Exercise

Context basically involves both audiences and knowledge. In a sense, we know and think about audiences in terms of what they know and what they expect us to know. We know that reasoning is about linking claims together in various ways. We will do this in our own reasoning, but when our audience hears or reads it, they will themselves immediately 'connect' what we have presented to their existing knowledge. If they know something that we have not included and make connections that run counter to our general argument, then we will fail to convince them. If, at the moment, you are studying or working and must regularly produce reasoning in some form, reflect on any stated, explicit requirements that you must meet in this presentation. Try to determine what underlying assumptions about reasoning these requirements express. (See also chapters 8 and 9.)

mainp - softvnn.com a The scope and certainty involved make it a strong conclusion. However, the particular burden of proof involved in proving this conclusion would be affected by the audience and by its existing commitments to, and understanding of, the claim. Serving military officers, for whom national service involves considerable disruption to their preferred volunteer armed forces, would need more convincing than, say, a conservative group of older veterans b Words like 'one option and 'some' limit the scope considerably and make it a mild conclusion. Yet the burden of proof involved in proving this claim to a group of peace activists, for whom military service would never be an appro-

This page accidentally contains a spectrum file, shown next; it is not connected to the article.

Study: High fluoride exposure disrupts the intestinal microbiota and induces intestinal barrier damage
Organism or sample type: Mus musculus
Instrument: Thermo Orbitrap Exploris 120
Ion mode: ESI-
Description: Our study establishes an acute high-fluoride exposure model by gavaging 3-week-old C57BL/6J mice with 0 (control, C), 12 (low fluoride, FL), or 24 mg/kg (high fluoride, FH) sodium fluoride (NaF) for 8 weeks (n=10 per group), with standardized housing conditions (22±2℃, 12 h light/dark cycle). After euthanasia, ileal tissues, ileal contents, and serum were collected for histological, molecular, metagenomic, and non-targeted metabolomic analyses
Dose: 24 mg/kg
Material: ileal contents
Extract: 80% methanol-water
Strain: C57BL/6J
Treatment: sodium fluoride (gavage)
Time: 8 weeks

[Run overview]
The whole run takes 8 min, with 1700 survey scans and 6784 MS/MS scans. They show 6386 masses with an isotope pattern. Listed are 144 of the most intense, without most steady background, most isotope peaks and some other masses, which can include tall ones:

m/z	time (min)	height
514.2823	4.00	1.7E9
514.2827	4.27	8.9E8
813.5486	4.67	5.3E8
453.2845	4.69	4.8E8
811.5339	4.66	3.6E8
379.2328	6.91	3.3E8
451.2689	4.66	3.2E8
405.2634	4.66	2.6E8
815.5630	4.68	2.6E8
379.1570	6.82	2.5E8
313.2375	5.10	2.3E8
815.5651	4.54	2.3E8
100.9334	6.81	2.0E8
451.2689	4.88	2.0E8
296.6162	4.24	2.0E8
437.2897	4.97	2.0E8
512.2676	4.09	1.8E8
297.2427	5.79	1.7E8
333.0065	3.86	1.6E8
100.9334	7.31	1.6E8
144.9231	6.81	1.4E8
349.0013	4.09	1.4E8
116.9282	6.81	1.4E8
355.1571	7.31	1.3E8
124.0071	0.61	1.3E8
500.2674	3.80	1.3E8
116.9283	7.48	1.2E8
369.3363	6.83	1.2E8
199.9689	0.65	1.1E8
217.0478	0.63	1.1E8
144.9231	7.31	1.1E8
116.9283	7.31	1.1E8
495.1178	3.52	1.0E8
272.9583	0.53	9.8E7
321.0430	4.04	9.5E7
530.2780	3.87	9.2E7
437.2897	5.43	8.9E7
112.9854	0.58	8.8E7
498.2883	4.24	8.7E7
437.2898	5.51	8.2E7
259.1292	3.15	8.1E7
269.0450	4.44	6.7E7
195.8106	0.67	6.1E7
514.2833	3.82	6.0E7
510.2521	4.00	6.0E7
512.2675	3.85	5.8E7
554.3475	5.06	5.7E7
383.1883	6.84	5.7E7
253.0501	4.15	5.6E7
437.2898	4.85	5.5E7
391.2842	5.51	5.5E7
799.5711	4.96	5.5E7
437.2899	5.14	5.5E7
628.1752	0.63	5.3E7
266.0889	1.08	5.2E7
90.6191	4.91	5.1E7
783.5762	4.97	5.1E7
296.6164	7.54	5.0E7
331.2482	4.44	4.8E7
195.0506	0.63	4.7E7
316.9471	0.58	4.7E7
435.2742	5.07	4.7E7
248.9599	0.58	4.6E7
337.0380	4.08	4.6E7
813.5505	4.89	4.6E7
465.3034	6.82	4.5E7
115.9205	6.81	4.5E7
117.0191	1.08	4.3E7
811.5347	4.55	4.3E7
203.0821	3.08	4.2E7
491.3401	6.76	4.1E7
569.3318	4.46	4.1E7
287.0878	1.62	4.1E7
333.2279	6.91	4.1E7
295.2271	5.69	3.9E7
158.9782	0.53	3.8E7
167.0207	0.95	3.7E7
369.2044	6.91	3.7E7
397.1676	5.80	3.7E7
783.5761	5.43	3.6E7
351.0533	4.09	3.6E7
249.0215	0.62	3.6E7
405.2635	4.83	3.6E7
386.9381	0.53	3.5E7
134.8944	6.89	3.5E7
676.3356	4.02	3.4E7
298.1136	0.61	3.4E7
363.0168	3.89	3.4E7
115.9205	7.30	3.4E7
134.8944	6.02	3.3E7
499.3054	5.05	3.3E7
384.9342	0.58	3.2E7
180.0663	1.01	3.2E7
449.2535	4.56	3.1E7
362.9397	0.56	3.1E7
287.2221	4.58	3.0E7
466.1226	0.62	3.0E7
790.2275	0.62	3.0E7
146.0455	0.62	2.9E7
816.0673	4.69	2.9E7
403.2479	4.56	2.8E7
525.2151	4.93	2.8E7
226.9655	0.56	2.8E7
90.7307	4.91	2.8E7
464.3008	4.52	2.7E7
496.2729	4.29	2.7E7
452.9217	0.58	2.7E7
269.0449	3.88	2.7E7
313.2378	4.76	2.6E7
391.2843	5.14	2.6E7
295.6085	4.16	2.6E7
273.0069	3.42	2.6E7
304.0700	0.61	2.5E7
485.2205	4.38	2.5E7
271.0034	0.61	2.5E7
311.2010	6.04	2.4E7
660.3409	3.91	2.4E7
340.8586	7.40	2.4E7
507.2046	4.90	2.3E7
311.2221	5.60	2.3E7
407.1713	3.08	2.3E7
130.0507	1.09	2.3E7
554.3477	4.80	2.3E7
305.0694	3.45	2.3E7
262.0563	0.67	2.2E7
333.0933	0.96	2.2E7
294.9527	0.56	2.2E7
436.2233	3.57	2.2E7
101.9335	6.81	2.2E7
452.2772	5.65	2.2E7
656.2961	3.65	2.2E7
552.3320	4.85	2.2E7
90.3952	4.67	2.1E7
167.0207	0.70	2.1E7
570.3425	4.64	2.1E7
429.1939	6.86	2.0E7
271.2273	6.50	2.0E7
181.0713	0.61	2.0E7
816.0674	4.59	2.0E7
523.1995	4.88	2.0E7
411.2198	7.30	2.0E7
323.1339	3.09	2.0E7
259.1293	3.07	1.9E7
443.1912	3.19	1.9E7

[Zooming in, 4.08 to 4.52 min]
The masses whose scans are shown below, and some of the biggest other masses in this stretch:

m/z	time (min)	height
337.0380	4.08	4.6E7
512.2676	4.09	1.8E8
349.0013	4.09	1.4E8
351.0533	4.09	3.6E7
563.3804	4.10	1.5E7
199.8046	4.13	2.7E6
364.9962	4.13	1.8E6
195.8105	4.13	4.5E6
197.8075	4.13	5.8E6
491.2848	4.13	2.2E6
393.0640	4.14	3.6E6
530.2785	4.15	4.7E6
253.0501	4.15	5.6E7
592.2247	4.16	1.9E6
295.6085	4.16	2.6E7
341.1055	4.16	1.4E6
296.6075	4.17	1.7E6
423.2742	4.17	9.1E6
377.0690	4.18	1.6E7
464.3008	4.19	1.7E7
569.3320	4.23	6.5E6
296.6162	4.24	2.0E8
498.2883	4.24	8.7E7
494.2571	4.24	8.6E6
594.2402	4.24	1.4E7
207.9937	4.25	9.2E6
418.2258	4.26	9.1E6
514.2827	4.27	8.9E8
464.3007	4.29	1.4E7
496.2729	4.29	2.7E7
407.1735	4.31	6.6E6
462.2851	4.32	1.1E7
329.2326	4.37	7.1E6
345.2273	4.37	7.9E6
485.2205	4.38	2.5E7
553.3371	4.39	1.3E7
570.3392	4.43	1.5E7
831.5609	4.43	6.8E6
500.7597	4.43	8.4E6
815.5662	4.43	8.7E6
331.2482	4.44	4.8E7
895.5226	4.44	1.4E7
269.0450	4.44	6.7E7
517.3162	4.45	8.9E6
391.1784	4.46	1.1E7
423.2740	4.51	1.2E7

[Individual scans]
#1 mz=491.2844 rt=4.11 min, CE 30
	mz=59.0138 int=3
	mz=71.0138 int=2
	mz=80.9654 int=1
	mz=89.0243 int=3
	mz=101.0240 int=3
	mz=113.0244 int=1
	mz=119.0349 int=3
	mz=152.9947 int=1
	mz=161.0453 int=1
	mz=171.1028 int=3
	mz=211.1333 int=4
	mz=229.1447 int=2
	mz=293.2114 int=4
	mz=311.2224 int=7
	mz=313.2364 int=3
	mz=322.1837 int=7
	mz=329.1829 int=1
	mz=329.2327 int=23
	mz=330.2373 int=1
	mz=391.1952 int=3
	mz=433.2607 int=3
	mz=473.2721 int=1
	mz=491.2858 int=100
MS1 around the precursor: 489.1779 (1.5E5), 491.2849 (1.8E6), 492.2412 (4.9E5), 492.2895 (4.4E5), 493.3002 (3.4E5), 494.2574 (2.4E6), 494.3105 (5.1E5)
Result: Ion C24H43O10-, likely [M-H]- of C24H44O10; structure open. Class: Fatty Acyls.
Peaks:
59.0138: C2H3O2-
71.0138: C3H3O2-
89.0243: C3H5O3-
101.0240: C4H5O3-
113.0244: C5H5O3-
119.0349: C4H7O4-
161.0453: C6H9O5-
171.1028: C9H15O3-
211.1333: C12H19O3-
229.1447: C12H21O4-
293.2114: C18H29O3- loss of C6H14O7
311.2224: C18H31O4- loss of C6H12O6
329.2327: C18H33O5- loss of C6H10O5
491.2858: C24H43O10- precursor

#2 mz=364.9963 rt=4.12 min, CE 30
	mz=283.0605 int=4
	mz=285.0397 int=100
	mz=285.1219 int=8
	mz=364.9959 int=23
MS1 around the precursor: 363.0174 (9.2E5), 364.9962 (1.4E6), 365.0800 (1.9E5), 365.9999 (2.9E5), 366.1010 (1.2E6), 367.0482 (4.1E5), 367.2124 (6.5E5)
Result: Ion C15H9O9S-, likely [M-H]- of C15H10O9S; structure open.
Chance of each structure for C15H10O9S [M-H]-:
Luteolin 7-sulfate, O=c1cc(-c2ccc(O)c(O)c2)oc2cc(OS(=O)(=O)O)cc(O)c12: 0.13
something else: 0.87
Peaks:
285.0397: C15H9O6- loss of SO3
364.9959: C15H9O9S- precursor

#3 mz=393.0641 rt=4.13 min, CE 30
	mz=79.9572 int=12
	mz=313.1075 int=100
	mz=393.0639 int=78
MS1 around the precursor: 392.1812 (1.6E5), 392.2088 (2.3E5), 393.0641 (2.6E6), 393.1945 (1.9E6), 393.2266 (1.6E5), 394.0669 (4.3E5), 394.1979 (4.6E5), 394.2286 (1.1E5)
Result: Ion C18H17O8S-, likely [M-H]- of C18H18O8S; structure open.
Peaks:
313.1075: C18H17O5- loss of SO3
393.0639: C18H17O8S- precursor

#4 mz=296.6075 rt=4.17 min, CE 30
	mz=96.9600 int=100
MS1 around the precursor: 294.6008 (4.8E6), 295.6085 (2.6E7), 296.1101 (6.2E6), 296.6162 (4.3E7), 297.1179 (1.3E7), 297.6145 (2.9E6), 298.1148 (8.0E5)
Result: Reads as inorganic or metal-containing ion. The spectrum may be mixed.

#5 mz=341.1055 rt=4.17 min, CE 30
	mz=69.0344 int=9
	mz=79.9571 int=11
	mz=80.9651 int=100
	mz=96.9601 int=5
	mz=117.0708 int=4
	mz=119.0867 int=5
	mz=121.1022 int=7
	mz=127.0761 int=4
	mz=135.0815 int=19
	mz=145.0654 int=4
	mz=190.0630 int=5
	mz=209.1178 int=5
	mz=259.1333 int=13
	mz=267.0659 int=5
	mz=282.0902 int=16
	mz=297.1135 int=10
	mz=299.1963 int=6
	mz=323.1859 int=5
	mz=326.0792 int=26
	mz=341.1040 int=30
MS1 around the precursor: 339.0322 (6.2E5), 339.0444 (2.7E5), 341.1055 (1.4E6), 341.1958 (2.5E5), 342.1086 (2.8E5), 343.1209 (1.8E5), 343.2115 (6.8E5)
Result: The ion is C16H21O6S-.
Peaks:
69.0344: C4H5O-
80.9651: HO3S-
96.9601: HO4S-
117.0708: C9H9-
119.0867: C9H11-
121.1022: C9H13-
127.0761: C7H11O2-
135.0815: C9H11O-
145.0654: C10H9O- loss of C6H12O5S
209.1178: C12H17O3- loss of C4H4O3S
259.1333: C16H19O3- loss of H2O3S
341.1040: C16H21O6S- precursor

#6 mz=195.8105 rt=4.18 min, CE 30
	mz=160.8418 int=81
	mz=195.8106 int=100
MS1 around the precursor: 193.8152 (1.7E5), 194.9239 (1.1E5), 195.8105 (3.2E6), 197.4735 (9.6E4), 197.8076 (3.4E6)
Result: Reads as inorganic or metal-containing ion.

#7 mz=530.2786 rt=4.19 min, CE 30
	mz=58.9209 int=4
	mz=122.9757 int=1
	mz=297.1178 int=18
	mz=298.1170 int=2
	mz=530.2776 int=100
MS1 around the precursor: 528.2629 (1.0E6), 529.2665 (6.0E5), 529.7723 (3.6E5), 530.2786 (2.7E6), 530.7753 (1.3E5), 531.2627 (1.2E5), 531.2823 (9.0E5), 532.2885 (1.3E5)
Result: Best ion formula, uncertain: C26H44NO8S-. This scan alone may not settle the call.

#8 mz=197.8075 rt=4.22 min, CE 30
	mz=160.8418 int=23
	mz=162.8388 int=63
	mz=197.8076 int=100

c This is tricky because the claim is stated with certainty but is of fairly limited scope (not advocating service, but an inquiry). Moreover, the word 'possibility' suggests that the inquiry may not conclude that military service should be introduced. It is strong, but only in the precise context of the establishment of an inquiry. Note that, from the perspective of someone who has already made up their mind that national service should be introduced, a commitment to establishing an inquiry will seem like an opposing conclusion, especially in a context in which it is often assumed that the purpose of inquiries is simply to postpone indefinitely difficult decisions

Here are five examples, one of each type. In each case, claim 1 is the conclusion, and the other claims are all dependent premises in one group.

1 Cigarette smoking is the most significant cause of lung cancer.

2 Almost all people with lung cancer have been exposed to cigarette smoke.

3 Few lung cancer sufferers show any evidence that other causes are responsible

Notice how the two premises establish the common element (smoking) and

3 Very few lung cancer patients survive their disease for more than a year.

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